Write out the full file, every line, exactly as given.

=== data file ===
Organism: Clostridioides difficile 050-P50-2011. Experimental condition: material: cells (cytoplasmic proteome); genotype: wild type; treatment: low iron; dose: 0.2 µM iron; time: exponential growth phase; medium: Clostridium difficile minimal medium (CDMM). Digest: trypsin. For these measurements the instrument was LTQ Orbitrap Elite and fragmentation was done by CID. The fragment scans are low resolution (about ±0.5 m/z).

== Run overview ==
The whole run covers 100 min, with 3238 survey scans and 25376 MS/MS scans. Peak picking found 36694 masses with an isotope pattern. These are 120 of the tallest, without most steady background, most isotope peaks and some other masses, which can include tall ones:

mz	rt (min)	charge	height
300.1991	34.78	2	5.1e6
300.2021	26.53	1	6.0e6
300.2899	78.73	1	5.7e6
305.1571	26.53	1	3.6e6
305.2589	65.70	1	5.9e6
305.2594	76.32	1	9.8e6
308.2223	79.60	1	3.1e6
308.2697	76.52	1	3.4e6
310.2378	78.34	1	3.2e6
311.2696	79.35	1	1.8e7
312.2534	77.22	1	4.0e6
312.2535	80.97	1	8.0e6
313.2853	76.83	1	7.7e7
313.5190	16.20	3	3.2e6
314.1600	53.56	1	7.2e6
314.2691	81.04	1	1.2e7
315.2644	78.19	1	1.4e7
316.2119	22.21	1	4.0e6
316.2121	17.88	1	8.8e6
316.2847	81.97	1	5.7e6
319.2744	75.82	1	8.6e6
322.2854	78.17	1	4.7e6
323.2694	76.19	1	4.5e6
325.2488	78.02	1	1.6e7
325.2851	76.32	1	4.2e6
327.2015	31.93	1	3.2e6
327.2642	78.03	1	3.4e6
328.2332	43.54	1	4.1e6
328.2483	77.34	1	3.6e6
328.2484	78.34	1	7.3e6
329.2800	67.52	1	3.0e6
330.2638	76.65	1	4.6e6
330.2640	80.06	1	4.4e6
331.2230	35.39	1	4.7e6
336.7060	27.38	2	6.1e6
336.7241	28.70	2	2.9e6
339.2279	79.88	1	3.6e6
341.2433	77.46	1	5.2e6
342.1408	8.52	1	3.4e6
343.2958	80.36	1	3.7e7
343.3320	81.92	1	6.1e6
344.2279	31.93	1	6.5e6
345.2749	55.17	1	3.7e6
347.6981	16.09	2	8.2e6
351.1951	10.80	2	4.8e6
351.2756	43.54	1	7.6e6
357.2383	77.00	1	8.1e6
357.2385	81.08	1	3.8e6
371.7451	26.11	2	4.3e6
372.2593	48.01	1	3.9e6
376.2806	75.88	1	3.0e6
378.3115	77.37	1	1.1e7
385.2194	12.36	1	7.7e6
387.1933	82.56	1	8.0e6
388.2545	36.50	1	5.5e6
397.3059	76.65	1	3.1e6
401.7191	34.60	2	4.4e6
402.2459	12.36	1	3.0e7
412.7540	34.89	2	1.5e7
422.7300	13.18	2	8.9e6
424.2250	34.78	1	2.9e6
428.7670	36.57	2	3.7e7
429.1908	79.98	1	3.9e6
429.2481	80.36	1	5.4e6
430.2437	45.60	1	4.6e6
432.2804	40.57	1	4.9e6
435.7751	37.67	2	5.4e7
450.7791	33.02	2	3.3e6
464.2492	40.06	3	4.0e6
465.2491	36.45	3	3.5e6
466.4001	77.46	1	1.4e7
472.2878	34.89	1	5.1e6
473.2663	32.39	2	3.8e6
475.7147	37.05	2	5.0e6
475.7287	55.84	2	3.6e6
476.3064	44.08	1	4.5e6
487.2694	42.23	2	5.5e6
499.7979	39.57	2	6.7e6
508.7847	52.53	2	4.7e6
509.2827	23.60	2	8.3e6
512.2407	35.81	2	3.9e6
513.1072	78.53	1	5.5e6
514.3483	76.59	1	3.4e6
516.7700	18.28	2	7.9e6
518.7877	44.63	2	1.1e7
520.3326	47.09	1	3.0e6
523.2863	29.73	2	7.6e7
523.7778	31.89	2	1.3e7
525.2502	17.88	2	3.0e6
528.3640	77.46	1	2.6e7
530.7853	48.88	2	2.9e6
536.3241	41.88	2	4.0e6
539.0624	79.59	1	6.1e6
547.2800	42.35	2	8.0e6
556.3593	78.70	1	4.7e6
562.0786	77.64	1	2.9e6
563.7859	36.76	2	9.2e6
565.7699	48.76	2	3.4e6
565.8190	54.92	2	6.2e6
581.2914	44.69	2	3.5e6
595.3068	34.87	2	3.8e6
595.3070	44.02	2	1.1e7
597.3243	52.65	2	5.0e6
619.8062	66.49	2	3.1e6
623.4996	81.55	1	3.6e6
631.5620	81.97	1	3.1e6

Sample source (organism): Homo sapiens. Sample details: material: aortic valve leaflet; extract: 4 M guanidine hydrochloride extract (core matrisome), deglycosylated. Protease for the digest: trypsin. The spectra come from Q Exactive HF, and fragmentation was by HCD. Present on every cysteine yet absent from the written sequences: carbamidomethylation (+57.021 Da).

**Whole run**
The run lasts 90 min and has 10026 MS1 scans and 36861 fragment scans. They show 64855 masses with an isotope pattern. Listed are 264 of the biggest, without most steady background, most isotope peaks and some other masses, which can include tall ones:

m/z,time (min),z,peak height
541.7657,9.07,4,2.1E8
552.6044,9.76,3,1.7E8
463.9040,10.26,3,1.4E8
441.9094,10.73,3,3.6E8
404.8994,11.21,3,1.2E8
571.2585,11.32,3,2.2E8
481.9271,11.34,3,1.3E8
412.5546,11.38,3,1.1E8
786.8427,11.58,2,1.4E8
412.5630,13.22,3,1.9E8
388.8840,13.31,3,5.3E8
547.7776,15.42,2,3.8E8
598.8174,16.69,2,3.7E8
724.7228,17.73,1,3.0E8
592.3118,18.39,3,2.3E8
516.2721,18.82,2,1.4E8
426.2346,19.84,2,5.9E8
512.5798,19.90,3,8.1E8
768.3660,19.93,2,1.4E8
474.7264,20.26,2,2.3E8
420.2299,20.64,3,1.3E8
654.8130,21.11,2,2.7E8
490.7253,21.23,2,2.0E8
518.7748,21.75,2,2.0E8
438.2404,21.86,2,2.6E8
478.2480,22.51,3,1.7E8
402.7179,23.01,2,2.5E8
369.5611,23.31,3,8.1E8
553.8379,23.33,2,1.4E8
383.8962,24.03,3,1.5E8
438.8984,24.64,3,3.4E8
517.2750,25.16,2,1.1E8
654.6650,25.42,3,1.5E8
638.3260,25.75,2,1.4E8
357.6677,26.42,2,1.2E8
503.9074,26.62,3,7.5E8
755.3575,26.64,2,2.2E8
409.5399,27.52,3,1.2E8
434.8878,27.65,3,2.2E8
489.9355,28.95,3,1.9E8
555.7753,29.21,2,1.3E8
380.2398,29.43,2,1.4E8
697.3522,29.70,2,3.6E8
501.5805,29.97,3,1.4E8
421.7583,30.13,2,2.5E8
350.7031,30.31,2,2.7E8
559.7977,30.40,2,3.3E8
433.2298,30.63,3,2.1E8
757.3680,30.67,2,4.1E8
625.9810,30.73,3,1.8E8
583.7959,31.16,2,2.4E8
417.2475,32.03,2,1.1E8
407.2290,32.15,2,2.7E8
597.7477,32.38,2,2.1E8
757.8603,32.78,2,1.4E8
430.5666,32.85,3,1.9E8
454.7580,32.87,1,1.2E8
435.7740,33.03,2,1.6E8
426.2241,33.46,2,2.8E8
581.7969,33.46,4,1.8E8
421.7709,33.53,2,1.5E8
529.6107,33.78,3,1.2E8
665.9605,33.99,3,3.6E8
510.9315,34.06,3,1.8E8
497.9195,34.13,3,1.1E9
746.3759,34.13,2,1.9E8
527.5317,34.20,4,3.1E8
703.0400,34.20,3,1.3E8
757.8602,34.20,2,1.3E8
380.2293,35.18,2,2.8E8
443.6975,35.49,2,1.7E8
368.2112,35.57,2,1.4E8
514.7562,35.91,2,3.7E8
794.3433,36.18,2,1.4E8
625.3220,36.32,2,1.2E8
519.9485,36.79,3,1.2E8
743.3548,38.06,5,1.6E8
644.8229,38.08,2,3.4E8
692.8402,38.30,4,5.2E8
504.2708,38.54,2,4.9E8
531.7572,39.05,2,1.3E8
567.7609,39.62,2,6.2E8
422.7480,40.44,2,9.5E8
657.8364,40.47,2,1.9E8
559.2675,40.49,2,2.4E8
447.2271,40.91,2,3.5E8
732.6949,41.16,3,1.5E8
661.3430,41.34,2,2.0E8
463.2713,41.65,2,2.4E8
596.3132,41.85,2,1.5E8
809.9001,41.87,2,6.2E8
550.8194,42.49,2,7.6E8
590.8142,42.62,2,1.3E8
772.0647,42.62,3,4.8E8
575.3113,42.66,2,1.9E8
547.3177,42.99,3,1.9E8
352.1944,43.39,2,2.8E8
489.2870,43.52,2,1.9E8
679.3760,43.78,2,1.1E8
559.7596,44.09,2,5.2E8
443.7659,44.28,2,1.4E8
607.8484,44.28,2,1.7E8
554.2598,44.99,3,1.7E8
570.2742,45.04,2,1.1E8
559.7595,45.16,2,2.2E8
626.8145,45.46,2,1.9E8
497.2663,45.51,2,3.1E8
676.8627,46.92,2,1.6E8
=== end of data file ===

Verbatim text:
Organism: Clostridioides difficile 050-P50-2011. Experimental condition: material: cells (cytoplasmic proteome); genotype: wild type; treatment: low iron; dose: 0.2 µM iron; time: exponential growth phase; medium: Clostridium difficile minimal medium (CDMM). Digest: trypsin. For these measurements the instrument was LTQ Orbitrap Elite and fragmentation was done by CID. The fragment scans are low resolution (about ±0.5 m/z).

== Run overview ==
The whole run covers 100 min, with 3238 survey scans and 25376 MS/MS scans. Peak picking found 36694 masses with an isotope pattern. These are 120 of the tallest, without most steady background, most isotope peaks and some other masses, which can include tall ones:

mz	rt (min)	charge	height
300.1991	34.78	2	5.1e6
300.2021	26.53	1	6.0e6
300.2899	78.73	1	5.7e6
305.1571	26.53	1	3.6e6
305.2589	65.70	1	5.9e6
305.2594	76.32	1	9.8e6
308.2223	79.60	1	3.1e6
308.2697	76.52	1	3.4e6
310.2378	78.34	1	3.2e6
311.2696	79.35	1	1.8e7
312.2534	77.22	1	4.0e6
312.2535	80.97	1	8.0e6
313.2853	76.83	1	7.7e7
313.5190	16.20	3	3.2e6
314.1600	53.56	1	7.2e6
314.2691	81.04	1	1.2e7
315.2644	78.19	1	1.4e7
316.2119	22.21	1	4.0e6
316.2121	17.88	1	8.8e6
316.2847	81.97	1	5.7e6
319.2744	75.82	1	8.6e6
322.2854	78.17	1	4.7e6
323.2694	76.19	1	4.5e6
325.2488	78.02	1	1.6e7
325.2851	76.32	1	4.2e6
327.2015	31.93	1	3.2e6
327.2642	78.03	1	3.4e6
328.2332	43.54	1	4.1e6
328.2483	77.34	1	3.6e6
328.2484	78.34	1	7.3e6
329.2800	67.52	1	3.0e6
330.2638	76.65	1	4.6e6
330.2640	80.06	1	4.4e6
331.2230	35.39	1	4.7e6
336.7060	27.38	2	6.1e6
336.7241	28.70	2	2.9e6
339.2279	79.88	1	3.6e6
341.2433	77.46	1	5.2e6
342.1408	8.52	1	3.4e6
343.2958	80.36	1	3.7e7
343.3320	81.92	1	6.1e6
344.2279	31.93	1	6.5e6
345.2749	55.17	1	3.7e6
347.6981	16.09	2	8.2e6
351.1951	10.80	2	4.8e6
351.2756	43.54	1	7.6e6
357.2383	77.00	1	8.1e6
357.2385	81.08	1	3.8e6
371.7451	26.11	2	4.3e6
372.2593	48.01	1	3.9e6
376.2806	75.88	1	3.0e6
378.3115	77.37	1	1.1e7
385.2194	12.36	1	7.7e6
387.1933	82.56	1	8.0e6
388.2545	36.50	1	5.5e6
397.3059	76.65	1	3.1e6
401.7191	34.60	2	4.4e6
402.2459	12.36	1	3.0e7
412.7540	34.89	2	1.5e7
422.7300	13.18	2	8.9e6
424.2250	34.78	1	2.9e6
428.7670	36.57	2	3.7e7
429.1908	79.98	1	3.9e6
429.2481	80.36	1	5.4e6
430.2437	45.60	1	4.6e6
432.2804	40.57	1	4.9e6
435.7751	37.67	2	5.4e7
450.7791	33.02	2	3.3e6
464.2492	40.06	3	4.0e6
465.2491	36.45	3	3.5e6
466.4001	77.46	1	1.4e7
472.2878	34.89	1	5.1e6
473.2663	32.39	2	3.8e6
475.7147	37.05	2	5.0e6
475.7287	55.84	2	3.6e6
476.3064	44.08	1	4.5e6
487.2694	42.23	2	5.5e6
499.7979	39.57	2	6.7e6
508.7847	52.53	2	4.7e6
509.2827	23.60	2	8.3e6
512.2407	35.81	2	3.9e6
513.1072	78.53	1	5.5e6
514.3483	76.59	1	3.4e6
516.7700	18.28	2	7.9e6
518.7877	44.63	2	1.1e7
520.3326	47.09	1	3.0e6
523.2863	29.73	2	7.6e7
523.7778	31.89	2	1.3e7
525.2502	17.88	2	3.0e6
528.3640	77.46	1	2.6e7
530.7853	48.88	2	2.9e6
536.3241	41.88	2	4.0e6
539.0624	79.59	1	6.1e6
547.2800	42.35	2	8.0e6
556.3593	78.70	1	4.7e6
562.0786	77.64	1	2.9e6
563.7859	36.76	2	9.2e6
565.7699	48.76	2	3.4e6
565.8190	54.92	2	6.2e6
581.2914	44.69	2	3.5e6
595.3068	34.87	2	3.8e6
595.3070	44.02	2	1.1e7
597.3243	52.65	2	5.0e6
619.8062	66.49	2	3.1e6
623.4996	81.55	1	3.6e6
631.5620	81.97	1	3.1e6

Sample source (organism): Homo sapiens. Sample details: material: aortic valve leaflet; extract: 4 M guanidine hydrochloride extract (core matrisome), deglycosylated. Protease for the digest: trypsin. The spectra come from Q Exactive HF, and fragmentation was by HCD. Present on every cysteine yet absent from the written sequences: carbamidomethylation (+57.021 Da).

**Whole run**
The run lasts 90 min and has 10026 MS1 scans and 36861 fragment scans. They show 64855 masses with an isotope pattern. Listed are 264 of the biggest, without most steady background, most isotope peaks and some other masses, which can include tall ones:

m/z,time (min),z,peak height
541.7657,9.07,4,2.1E8
552.6044,9.76,3,1.7E8
463.9040,10.26,3,1.4E8
441.9094,10.73,3,3.6E8
404.8994,11.21,3,1.2E8
571.2585,11.32,3,2.2E8
481.9271,11.34,3,1.3E8
412.5546,11.38,3,1.1E8
786.8427,11.58,2,1.4E8
412.5630,13.22,3,1.9E8
388.8840,13.31,3,5.3E8
547.7776,15.42,2,3.8E8
598.8174,16.69,2,3.7E8
724.7228,17.73,1,3.0E8
592.3118,18.39,3,2.3E8
516.2721,18.82,2,1.4E8
426.2346,19.84,2,5.9E8
512.5798,19.90,3,8.1E8
768.3660,19.93,2,1.4E8
474.7264,20.26,2,2.3E8
420.2299,20.64,3,1.3E8
654.8130,21.11,2,2.7E8
490.7253,21.23,2,2.0E8
518.7748,21.75,2,2.0E8
438.2404,21.86,2,2.6E8
478.2480,22.51,3,1.7E8
402.7179,23.01,2,2.5E8
369.5611,23.31,3,8.1E8
553.8379,23.33,2,1.4E8
383.8962,24.03,3,1.5E8
438.8984,24.64,3,3.4E8
517.2750,25.16,2,1.1E8
654.6650,25.42,3,1.5E8
638.3260,25.75,2,1.4E8
357.6677,26.42,2,1.2E8
503.9074,26.62,3,7.5E8
755.3575,26.64,2,2.2E8
409.5399,27.52,3,1.2E8
434.8878,27.65,3,2.2E8
489.9355,28.95,3,1.9E8
555.7753,29.21,2,1.3E8
380.2398,29.43,2,1.4E8
697.3522,29.70,2,3.6E8
501.5805,29.97,3,1.4E8
421.7583,30.13,2,2.5E8
350.7031,30.31,2,2.7E8
559.7977,30.40,2,3.3E8
433.2298,30.63,3,2.1E8
757.3680,30.67,2,4.1E8
625.9810,30.73,3,1.8E8
583.7959,31.16,2,2.4E8
417.2475,32.03,2,1.1E8
407.2290,32.15,2,2.7E8
597.7477,32.38,2,2.1E8
757.8603,32.78,2,1.4E8
430.5666,32.85,3,1.9E8
454.7580,32.87,1,1.2E8
435.7740,33.03,2,1.6E8
426.2241,33.46,2,2.8E8
581.7969,33.46,4,1.8E8
421.7709,33.53,2,1.5E8
529.6107,33.78,3,1.2E8
665.9605,33.99,3,3.6E8
510.9315,34.06,3,1.8E8
497.9195,34.13,3,1.1E9
746.3759,34.13,2,1.9E8
527.5317,34.20,4,3.1E8
703.0400,34.20,3,1.3E8
757.8602,34.20,2,1.3E8
380.2293,35.18,2,2.8E8
443.6975,35.49,2,1.7E8
368.2112,35.57,2,1.4E8
514.7562,35.91,2,3.7E8
794.3433,36.18,2,1.4E8
625.3220,36.32,2,1.2E8
519.9485,36.79,3,1.2E8
743.3548,38.06,5,1.6E8
644.8229,38.08,2,3.4E8
692.8402,38.30,4,5.2E8
504.2708,38.54,2,4.9E8
531.7572,39.05,2,1.3E8
567.7609,39.62,2,6.2E8
422.7480,40.44,2,9.5E8
657.8364,40.47,2,1.9E8
559.2675,40.49,2,2.4E8
447.2271,40.91,2,3.5E8
732.6949,41.16,3,1.5E8
661.3430,41.34,2,2.0E8
463.2713,41.65,2,2.4E8
596.3132,41.85,2,1.5E8
809.9001,41.87,2,6.2E8
550.8194,42.49,2,7.6E8
590.8142,42.62,2,1.3E8
772.0647,42.62,3,4.8E8
575.3113,42.66,2,1.9E8
547.3177,42.99,3,1.9E8
352.1944,43.39,2,2.8E8
489.2870,43.52,2,1.9E8
679.3760,43.78,2,1.1E8
559.7596,44.09,2,5.2E8
443.7659,44.28,2,1.4E8
607.8484,44.28,2,1.7E8
554.2598,44.99,3,1.7E8
570.2742,45.04,2,1.1E8
559.7595,45.16,2,2.2E8
626.8145,45.46,2,1.9E8
497.2663,45.51,2,3.1E8
676.8627,46.92,2,1.6E8